Is pressure cooker of Yellowstone set to burst? November 4, 2003 By Scott Canon Kansas City Star YELLOWSTONE NATIONAL PARK — When European settlers wandered upon this otherworld of gurgling mud pits and angry geysers, they described it as a place where "hell bubbled up." They didn't guess, as geologists believe now, that three times in the past 2 million or so years, hell blasted the Earth's crust here with a fury that can barely be imagined. Most recently, some 640,000 years ago, Yellowstone's rage toppled mountainsides, changed the course of rivers and sprayed ash ankle deep over all of what is now the Western United States.

Tens of thousands to mobilize for Nov 9th International Day Against the Wall November 4, 2003 Press Release The Anti-Apartheid Wall Campaign, International actions will take place across Europe, Canada, the US, Chile and Brazil. Many groups are building a mock Apartheid Wall which will be symbolically torn down at the end of demonstrations, speaking events and vigils. In Europe demonstrations and information dissemination will take place in Italy, Spain, the Netherlands, Brittan, France, and Norway. As of yet, over 30 demonstrations worldwide are known to be taking place.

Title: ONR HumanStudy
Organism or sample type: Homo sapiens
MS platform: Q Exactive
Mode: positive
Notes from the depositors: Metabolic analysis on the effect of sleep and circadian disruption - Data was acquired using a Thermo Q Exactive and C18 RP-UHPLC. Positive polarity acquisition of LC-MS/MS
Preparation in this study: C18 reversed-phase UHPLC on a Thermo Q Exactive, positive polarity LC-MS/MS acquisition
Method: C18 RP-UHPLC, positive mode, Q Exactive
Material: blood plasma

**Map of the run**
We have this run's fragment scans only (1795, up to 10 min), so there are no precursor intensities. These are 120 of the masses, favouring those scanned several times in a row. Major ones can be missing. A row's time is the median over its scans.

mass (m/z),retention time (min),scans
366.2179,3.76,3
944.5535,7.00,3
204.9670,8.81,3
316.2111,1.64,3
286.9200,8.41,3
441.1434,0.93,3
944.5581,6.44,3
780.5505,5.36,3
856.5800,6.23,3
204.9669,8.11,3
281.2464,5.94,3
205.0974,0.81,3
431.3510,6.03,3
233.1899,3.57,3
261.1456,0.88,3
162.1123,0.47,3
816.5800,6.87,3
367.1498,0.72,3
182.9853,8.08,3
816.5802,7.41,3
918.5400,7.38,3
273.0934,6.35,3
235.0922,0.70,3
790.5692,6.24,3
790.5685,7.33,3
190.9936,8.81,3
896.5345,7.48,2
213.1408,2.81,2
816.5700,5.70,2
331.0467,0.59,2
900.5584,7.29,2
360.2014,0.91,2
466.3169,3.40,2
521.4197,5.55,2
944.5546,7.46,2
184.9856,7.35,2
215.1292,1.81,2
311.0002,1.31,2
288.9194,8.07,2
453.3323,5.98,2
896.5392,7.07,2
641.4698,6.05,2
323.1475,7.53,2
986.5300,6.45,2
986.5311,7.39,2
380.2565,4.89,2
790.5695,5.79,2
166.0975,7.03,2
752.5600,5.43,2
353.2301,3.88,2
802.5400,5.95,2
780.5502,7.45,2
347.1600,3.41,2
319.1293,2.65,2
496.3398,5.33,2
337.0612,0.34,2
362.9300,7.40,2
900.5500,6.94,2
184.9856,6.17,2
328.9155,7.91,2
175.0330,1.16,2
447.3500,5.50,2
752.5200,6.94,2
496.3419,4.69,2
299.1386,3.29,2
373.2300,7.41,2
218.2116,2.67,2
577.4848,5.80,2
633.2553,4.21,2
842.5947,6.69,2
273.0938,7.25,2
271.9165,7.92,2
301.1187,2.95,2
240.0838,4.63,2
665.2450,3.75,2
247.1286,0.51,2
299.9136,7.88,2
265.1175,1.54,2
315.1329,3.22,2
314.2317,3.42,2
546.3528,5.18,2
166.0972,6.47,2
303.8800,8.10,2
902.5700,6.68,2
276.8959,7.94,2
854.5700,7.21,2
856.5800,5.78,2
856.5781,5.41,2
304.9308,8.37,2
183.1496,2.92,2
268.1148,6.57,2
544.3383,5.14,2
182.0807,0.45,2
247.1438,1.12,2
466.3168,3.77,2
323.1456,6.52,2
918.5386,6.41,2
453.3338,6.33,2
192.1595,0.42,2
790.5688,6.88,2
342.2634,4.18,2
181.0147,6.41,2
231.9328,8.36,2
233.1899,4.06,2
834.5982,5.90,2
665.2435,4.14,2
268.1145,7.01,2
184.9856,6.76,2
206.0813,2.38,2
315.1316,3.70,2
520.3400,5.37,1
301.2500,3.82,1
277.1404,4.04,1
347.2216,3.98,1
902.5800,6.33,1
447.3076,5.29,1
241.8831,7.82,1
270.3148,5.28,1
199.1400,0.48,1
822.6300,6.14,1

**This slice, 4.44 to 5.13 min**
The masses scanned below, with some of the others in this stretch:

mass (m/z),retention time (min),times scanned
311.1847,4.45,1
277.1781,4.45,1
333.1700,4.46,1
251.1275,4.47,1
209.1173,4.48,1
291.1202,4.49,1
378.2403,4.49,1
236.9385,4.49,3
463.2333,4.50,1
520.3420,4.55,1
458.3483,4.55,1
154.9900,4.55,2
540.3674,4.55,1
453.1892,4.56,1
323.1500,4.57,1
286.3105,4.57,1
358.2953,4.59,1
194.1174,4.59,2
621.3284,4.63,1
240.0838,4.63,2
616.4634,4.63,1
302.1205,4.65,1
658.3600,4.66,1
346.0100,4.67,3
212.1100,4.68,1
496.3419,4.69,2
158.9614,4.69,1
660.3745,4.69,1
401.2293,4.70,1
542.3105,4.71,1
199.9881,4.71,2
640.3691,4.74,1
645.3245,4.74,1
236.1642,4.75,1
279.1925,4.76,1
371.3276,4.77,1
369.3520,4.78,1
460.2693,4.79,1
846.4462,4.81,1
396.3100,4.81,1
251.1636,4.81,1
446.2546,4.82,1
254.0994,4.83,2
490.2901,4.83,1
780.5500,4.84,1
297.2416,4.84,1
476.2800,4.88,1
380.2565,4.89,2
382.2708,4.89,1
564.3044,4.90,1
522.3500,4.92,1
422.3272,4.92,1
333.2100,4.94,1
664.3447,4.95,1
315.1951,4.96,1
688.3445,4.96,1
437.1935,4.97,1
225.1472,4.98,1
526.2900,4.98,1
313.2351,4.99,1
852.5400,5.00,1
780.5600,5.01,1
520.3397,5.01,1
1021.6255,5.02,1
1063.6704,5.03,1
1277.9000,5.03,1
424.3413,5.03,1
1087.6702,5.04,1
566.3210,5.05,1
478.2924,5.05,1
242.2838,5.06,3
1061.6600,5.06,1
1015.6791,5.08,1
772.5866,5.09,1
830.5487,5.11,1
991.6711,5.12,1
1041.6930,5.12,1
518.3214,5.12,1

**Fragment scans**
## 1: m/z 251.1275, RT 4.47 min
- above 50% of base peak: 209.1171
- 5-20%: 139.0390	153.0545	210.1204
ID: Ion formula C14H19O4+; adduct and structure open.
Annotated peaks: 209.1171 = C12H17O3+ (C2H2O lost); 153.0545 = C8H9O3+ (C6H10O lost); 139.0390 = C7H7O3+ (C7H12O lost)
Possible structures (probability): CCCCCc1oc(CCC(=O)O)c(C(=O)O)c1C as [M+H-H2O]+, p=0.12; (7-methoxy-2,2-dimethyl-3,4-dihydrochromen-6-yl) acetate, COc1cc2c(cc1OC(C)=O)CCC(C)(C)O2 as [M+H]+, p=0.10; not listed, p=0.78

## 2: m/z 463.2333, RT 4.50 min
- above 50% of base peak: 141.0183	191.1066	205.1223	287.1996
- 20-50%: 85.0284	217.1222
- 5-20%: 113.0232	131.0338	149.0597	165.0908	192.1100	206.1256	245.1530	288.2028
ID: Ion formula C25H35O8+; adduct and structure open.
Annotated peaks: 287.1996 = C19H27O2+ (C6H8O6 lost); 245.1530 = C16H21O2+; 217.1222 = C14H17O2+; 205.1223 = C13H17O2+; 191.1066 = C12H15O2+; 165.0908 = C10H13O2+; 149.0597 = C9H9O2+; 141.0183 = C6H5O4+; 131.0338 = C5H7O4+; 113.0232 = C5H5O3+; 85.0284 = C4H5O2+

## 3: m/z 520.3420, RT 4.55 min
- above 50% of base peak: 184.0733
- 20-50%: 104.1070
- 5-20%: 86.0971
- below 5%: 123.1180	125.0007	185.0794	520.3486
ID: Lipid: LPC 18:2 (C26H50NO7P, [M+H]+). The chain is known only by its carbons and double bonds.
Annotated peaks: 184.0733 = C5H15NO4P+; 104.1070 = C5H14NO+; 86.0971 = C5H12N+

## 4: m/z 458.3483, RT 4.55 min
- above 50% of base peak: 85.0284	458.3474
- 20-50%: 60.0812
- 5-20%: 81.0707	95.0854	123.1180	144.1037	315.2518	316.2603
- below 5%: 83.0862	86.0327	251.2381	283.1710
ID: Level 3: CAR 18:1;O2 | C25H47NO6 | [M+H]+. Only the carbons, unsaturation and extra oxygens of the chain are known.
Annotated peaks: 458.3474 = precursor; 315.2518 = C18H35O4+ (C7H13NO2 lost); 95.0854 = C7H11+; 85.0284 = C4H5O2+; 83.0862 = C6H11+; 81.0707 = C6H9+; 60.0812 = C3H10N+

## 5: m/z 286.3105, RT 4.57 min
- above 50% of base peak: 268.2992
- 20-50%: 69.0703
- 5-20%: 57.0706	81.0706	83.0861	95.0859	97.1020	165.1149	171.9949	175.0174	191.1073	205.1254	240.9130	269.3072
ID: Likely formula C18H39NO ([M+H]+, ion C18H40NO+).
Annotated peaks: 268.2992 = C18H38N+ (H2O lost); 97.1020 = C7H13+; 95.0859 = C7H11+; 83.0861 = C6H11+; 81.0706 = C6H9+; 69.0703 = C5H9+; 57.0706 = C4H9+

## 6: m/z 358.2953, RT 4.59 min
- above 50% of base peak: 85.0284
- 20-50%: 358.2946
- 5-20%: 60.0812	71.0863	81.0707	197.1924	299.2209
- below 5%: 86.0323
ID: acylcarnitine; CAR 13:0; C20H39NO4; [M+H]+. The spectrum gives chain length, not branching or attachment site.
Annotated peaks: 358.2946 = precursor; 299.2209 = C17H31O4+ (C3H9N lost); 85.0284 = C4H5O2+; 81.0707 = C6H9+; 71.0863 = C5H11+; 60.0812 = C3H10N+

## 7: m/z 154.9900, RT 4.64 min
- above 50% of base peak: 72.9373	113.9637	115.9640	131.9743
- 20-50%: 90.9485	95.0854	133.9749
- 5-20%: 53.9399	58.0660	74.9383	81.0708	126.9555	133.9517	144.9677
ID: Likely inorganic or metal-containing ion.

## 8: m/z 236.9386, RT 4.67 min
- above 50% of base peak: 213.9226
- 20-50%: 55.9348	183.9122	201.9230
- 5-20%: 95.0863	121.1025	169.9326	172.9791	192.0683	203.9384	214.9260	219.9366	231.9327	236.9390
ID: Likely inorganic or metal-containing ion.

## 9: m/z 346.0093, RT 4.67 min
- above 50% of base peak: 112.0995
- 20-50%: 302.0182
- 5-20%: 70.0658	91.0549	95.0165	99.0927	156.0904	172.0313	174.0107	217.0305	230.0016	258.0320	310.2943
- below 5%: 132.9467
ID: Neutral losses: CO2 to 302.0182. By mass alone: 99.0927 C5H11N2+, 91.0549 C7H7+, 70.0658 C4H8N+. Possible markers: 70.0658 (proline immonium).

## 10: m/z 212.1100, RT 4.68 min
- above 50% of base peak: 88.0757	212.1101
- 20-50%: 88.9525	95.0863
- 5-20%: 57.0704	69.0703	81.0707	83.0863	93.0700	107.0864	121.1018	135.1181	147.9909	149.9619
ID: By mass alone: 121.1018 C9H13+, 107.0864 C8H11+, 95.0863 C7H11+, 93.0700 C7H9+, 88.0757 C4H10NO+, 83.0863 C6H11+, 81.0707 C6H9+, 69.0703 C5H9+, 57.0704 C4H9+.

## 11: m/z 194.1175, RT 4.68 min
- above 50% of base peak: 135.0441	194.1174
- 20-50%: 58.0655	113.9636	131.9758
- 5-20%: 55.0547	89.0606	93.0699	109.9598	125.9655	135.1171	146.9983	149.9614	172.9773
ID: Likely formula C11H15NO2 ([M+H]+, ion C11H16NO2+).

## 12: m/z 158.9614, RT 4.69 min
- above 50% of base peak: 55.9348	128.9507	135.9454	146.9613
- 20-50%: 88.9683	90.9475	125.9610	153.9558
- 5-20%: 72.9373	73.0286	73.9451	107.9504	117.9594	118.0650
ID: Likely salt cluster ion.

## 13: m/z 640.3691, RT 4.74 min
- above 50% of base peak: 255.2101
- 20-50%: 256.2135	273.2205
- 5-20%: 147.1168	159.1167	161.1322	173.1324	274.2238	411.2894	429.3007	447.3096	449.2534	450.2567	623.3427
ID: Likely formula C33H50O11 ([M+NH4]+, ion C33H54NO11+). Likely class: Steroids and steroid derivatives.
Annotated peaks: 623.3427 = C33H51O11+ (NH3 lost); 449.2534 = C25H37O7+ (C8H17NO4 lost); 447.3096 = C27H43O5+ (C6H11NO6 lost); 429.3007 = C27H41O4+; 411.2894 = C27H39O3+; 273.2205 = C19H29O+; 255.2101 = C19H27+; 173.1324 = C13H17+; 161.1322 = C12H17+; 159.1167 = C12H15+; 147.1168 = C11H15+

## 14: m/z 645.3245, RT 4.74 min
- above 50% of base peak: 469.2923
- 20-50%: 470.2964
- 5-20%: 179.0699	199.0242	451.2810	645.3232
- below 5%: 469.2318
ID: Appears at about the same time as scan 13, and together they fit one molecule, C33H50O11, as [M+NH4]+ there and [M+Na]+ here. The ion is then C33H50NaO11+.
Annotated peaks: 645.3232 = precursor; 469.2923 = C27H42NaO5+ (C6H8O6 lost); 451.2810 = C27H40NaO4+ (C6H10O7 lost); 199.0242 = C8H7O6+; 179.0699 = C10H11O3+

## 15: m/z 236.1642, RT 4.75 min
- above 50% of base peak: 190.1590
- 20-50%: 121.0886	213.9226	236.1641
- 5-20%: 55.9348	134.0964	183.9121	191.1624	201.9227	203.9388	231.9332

Pentagon keeps dead out of sight November 3, 2003 TIM HARPER Bush team doesn't want people to see human cost of war. Even body bags are now sanitized as `transfer tubes'. Charles H. Buehring came home last week, he arrived at the air force base in Dover, Del., in the middle of the night, in an aluminum shipping case draped in an American flag. When the military truck drove his remains across the tarmac, workers paused and removed their hats. But America never saw Lt.-Col. Buehring's arrival, days after a rocket ended his life at age 40 in Baghdad's Rasheed Hotel. Americans have never seen any of the 359 bodies returning from Iraq.